|Incyte CEO Hervé Hoppenot|
Incyte ($INCY) is jumping aboard Agenus' antibody discovery platform, signing up to partner on new immuno-oncology drugs with $60 million in cash and promises of up to $350 million in milestones. And the deal news quickly drove up Agenus' ($AGEN) shares by more than 30% in premarket trading.
At the heart of this deal is a slate of checkpoint regulators: GITR, OX40, LAG-3 and TIM-3. While PD-1/PD-L1 has captured the full attention of the biopharma industry and a large segment of the investment community, these four other targets also promise to play a role in a new generation of cancer therapies that has been inspiring a wave of new deals just like this. The goal is to find new ways to mix and match therapies that spur an immune system attack on various cancers. And Incyte, which is already partnered with several of the leaders in the field, is setting out to stake out some prime territory in the second wave of immuno-oncology drugs taking shape in the pipeline.
That's where Agenus' antibody platform comes in. Agenus built a mixed reputation in the troubled field of cancer vaccines, looking to spur an attack while immuno-therapeutics strip out a cloaking device that hides cancer cells--a far more promising field. But early in 2014 it bought 4-Antibody and its IO tech and then quickly turned around to do a partnership deal with market leader Merck. This new pact with Incyte marks another big payback on a deal that cost Agenus only $10 million in stock, up front.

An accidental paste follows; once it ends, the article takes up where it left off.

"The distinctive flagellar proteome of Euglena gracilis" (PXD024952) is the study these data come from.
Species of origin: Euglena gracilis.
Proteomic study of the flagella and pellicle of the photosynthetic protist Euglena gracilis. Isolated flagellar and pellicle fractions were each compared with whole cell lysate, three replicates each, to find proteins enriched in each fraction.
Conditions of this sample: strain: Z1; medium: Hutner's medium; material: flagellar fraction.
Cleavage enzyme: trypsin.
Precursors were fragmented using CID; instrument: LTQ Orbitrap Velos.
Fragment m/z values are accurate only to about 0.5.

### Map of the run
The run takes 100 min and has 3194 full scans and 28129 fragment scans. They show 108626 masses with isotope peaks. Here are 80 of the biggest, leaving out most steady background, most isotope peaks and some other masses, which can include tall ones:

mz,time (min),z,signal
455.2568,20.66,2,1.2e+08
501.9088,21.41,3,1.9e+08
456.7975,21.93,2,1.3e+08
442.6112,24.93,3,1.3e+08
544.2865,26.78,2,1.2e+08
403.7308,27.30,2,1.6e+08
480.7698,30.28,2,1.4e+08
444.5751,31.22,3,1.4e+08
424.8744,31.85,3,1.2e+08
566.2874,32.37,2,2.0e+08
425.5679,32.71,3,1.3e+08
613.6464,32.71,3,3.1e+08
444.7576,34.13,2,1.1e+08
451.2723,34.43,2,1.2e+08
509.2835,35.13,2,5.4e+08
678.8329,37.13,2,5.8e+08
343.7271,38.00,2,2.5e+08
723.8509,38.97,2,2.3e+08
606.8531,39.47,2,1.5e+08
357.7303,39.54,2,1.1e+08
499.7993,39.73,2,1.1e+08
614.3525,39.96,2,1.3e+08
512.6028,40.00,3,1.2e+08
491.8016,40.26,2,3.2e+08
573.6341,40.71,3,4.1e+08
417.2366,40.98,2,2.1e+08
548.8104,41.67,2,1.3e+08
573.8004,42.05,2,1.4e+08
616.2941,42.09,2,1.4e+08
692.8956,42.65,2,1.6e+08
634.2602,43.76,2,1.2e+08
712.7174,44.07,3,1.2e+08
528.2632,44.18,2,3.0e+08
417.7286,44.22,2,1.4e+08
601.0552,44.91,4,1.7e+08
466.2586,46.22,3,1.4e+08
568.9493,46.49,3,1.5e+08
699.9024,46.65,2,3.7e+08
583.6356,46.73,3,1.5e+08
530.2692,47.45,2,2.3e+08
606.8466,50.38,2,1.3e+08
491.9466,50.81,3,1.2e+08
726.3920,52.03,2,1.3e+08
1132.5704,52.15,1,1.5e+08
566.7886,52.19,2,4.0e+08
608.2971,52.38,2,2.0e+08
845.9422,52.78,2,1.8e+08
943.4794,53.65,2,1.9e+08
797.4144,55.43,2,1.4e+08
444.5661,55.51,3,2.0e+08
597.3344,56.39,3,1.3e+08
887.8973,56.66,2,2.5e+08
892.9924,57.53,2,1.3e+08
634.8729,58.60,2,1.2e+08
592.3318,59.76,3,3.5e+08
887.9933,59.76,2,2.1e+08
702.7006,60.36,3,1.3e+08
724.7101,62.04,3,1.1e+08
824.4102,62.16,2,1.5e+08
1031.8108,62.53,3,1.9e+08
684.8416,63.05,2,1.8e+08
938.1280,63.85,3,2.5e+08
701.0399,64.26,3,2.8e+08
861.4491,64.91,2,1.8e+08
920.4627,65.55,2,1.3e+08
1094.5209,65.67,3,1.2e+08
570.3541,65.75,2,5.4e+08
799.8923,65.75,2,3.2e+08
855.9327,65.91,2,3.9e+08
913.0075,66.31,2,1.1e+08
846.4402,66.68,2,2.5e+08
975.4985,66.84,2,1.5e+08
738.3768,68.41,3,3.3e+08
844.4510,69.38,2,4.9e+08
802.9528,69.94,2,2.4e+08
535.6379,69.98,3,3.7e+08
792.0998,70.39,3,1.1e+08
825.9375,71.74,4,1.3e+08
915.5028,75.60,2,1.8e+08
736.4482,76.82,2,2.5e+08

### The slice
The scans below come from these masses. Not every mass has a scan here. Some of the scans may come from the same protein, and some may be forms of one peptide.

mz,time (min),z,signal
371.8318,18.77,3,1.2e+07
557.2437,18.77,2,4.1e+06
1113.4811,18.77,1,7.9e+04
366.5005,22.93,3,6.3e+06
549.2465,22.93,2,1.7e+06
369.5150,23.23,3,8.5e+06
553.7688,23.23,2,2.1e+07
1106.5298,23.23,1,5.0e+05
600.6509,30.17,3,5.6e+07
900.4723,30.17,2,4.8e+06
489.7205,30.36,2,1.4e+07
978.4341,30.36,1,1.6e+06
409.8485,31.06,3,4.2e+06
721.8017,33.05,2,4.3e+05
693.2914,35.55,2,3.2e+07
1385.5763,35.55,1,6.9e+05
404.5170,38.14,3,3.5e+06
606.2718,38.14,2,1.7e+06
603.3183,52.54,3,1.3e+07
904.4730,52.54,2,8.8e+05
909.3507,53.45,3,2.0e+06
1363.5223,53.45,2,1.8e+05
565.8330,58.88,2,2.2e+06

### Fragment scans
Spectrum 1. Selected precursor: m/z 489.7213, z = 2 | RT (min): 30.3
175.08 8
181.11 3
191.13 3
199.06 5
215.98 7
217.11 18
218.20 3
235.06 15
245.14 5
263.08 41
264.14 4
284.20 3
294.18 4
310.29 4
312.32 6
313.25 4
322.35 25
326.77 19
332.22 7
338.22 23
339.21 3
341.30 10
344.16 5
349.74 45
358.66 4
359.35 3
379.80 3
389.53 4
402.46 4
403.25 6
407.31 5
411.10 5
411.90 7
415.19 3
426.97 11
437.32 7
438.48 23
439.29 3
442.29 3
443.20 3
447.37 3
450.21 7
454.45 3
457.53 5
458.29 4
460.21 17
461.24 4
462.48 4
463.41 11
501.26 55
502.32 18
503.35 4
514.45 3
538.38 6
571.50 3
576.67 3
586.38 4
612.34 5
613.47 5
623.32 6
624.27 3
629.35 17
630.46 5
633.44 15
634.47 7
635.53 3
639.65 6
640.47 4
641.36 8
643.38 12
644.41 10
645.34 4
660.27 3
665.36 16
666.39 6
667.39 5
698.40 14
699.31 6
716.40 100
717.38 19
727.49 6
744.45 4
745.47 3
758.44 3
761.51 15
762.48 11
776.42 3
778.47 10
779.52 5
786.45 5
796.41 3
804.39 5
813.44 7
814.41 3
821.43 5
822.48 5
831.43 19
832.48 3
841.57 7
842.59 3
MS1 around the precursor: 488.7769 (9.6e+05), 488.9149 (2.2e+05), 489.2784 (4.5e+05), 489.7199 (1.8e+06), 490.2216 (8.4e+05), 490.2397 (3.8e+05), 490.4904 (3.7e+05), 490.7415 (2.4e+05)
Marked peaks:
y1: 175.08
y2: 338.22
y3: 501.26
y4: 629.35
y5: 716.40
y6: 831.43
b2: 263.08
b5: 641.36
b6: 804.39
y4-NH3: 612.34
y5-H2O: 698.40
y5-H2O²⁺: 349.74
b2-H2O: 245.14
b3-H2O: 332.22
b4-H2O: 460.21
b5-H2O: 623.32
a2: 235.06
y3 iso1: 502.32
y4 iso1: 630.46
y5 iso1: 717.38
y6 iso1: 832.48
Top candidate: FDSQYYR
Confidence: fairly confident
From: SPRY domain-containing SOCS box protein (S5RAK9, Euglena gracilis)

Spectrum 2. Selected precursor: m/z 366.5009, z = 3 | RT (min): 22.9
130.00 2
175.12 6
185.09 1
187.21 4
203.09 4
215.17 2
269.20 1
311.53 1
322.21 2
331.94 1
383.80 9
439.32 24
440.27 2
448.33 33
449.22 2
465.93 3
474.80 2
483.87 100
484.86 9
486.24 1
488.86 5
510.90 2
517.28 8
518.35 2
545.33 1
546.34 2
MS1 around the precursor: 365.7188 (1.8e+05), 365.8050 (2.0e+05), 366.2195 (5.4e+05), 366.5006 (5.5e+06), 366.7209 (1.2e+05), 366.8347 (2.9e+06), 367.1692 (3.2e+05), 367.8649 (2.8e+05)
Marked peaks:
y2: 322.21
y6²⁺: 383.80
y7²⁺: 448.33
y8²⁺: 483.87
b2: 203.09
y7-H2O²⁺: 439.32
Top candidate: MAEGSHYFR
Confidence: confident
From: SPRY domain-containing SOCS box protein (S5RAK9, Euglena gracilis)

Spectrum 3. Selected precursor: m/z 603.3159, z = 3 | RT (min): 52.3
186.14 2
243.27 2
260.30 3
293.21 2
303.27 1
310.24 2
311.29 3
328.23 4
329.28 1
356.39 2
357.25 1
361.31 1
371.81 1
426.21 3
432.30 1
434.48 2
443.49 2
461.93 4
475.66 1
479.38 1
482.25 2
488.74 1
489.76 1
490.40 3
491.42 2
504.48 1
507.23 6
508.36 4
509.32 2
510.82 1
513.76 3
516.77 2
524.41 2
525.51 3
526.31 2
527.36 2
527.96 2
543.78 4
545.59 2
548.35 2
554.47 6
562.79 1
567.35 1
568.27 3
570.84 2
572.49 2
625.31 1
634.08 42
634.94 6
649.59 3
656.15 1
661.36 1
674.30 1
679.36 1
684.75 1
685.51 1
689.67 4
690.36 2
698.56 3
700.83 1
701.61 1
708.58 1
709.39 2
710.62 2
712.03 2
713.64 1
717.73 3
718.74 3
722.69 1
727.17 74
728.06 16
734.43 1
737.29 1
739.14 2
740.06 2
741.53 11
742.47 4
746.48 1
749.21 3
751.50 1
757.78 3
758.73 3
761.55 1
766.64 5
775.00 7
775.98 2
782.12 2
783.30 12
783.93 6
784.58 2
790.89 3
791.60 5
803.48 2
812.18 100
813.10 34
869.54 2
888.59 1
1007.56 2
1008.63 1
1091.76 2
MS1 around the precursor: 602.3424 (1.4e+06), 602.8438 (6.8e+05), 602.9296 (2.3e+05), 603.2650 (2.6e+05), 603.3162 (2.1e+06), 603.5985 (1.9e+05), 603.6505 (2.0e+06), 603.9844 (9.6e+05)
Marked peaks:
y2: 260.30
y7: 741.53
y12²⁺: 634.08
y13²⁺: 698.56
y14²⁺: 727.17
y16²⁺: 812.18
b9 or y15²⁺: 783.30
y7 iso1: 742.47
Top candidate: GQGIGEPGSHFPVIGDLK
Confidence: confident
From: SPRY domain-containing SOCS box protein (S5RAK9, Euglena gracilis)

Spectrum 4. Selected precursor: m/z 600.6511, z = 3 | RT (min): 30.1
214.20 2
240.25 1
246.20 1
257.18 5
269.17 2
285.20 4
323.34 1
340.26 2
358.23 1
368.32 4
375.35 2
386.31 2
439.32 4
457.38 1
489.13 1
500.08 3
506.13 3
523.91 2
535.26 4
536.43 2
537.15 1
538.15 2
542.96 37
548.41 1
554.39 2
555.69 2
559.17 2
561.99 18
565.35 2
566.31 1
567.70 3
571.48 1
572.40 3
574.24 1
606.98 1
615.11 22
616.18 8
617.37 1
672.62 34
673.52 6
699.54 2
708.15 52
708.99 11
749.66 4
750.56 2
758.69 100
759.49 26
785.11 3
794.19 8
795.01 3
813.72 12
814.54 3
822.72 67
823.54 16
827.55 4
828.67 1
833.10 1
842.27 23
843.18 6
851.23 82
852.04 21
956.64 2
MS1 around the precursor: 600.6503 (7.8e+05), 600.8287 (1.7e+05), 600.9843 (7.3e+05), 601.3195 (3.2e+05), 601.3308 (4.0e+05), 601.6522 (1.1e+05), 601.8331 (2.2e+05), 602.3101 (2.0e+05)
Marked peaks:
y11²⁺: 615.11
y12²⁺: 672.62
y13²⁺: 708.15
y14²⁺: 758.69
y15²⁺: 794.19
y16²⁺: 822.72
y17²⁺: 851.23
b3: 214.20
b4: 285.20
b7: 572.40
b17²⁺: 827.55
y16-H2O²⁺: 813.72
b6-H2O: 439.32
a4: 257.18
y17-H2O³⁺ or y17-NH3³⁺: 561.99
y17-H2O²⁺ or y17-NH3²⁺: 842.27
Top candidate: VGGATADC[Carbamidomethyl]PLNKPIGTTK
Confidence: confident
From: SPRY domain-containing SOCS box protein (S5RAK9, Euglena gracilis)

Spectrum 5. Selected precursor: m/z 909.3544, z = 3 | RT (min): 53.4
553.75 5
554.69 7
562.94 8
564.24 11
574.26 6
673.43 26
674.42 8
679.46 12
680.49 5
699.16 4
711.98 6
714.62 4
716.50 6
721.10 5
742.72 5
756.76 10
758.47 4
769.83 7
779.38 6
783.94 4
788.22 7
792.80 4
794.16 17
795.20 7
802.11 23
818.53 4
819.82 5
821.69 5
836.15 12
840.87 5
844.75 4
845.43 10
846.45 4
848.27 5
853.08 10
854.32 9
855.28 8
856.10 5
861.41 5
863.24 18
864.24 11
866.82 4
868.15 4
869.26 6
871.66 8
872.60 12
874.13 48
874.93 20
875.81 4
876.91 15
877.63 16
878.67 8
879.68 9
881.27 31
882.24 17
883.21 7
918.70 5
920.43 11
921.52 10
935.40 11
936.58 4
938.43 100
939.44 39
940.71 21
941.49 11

In this deal Incyte is paying Lexington, MA-based Agenus $25 million upfront and investing another $35 million in Agenus stock. They plan to split the costs--and profits--on their GITR and OX40 antibody programs, adding milestones for Agenus, while Incyte will cover the costs on TIM-3 and LAG-3 and hand out milestones and royalties on any products. Agenus gets up to $155 million in milestones on each royalty-bearing product and $20 million for the profit-sharing products.
For Incyte, which has attracted considerable attention with its INCB24360, an indoleamine 2, 3-dioxygenase (IDO) inhibitor, the deal also helps highlight pacts with heavyweight partners like Merck ($MRK).
"This alliance with Agenus adds therapeutic antibody capabilities to our proven small molecule discovery expertise, significantly expands the landscape of potential immuno-oncology targets available to us, and strengthens our ability to identify and advance novel therapeutic combinations," said Hervé Hoppenot, the CEO of Incyte.
- here's the release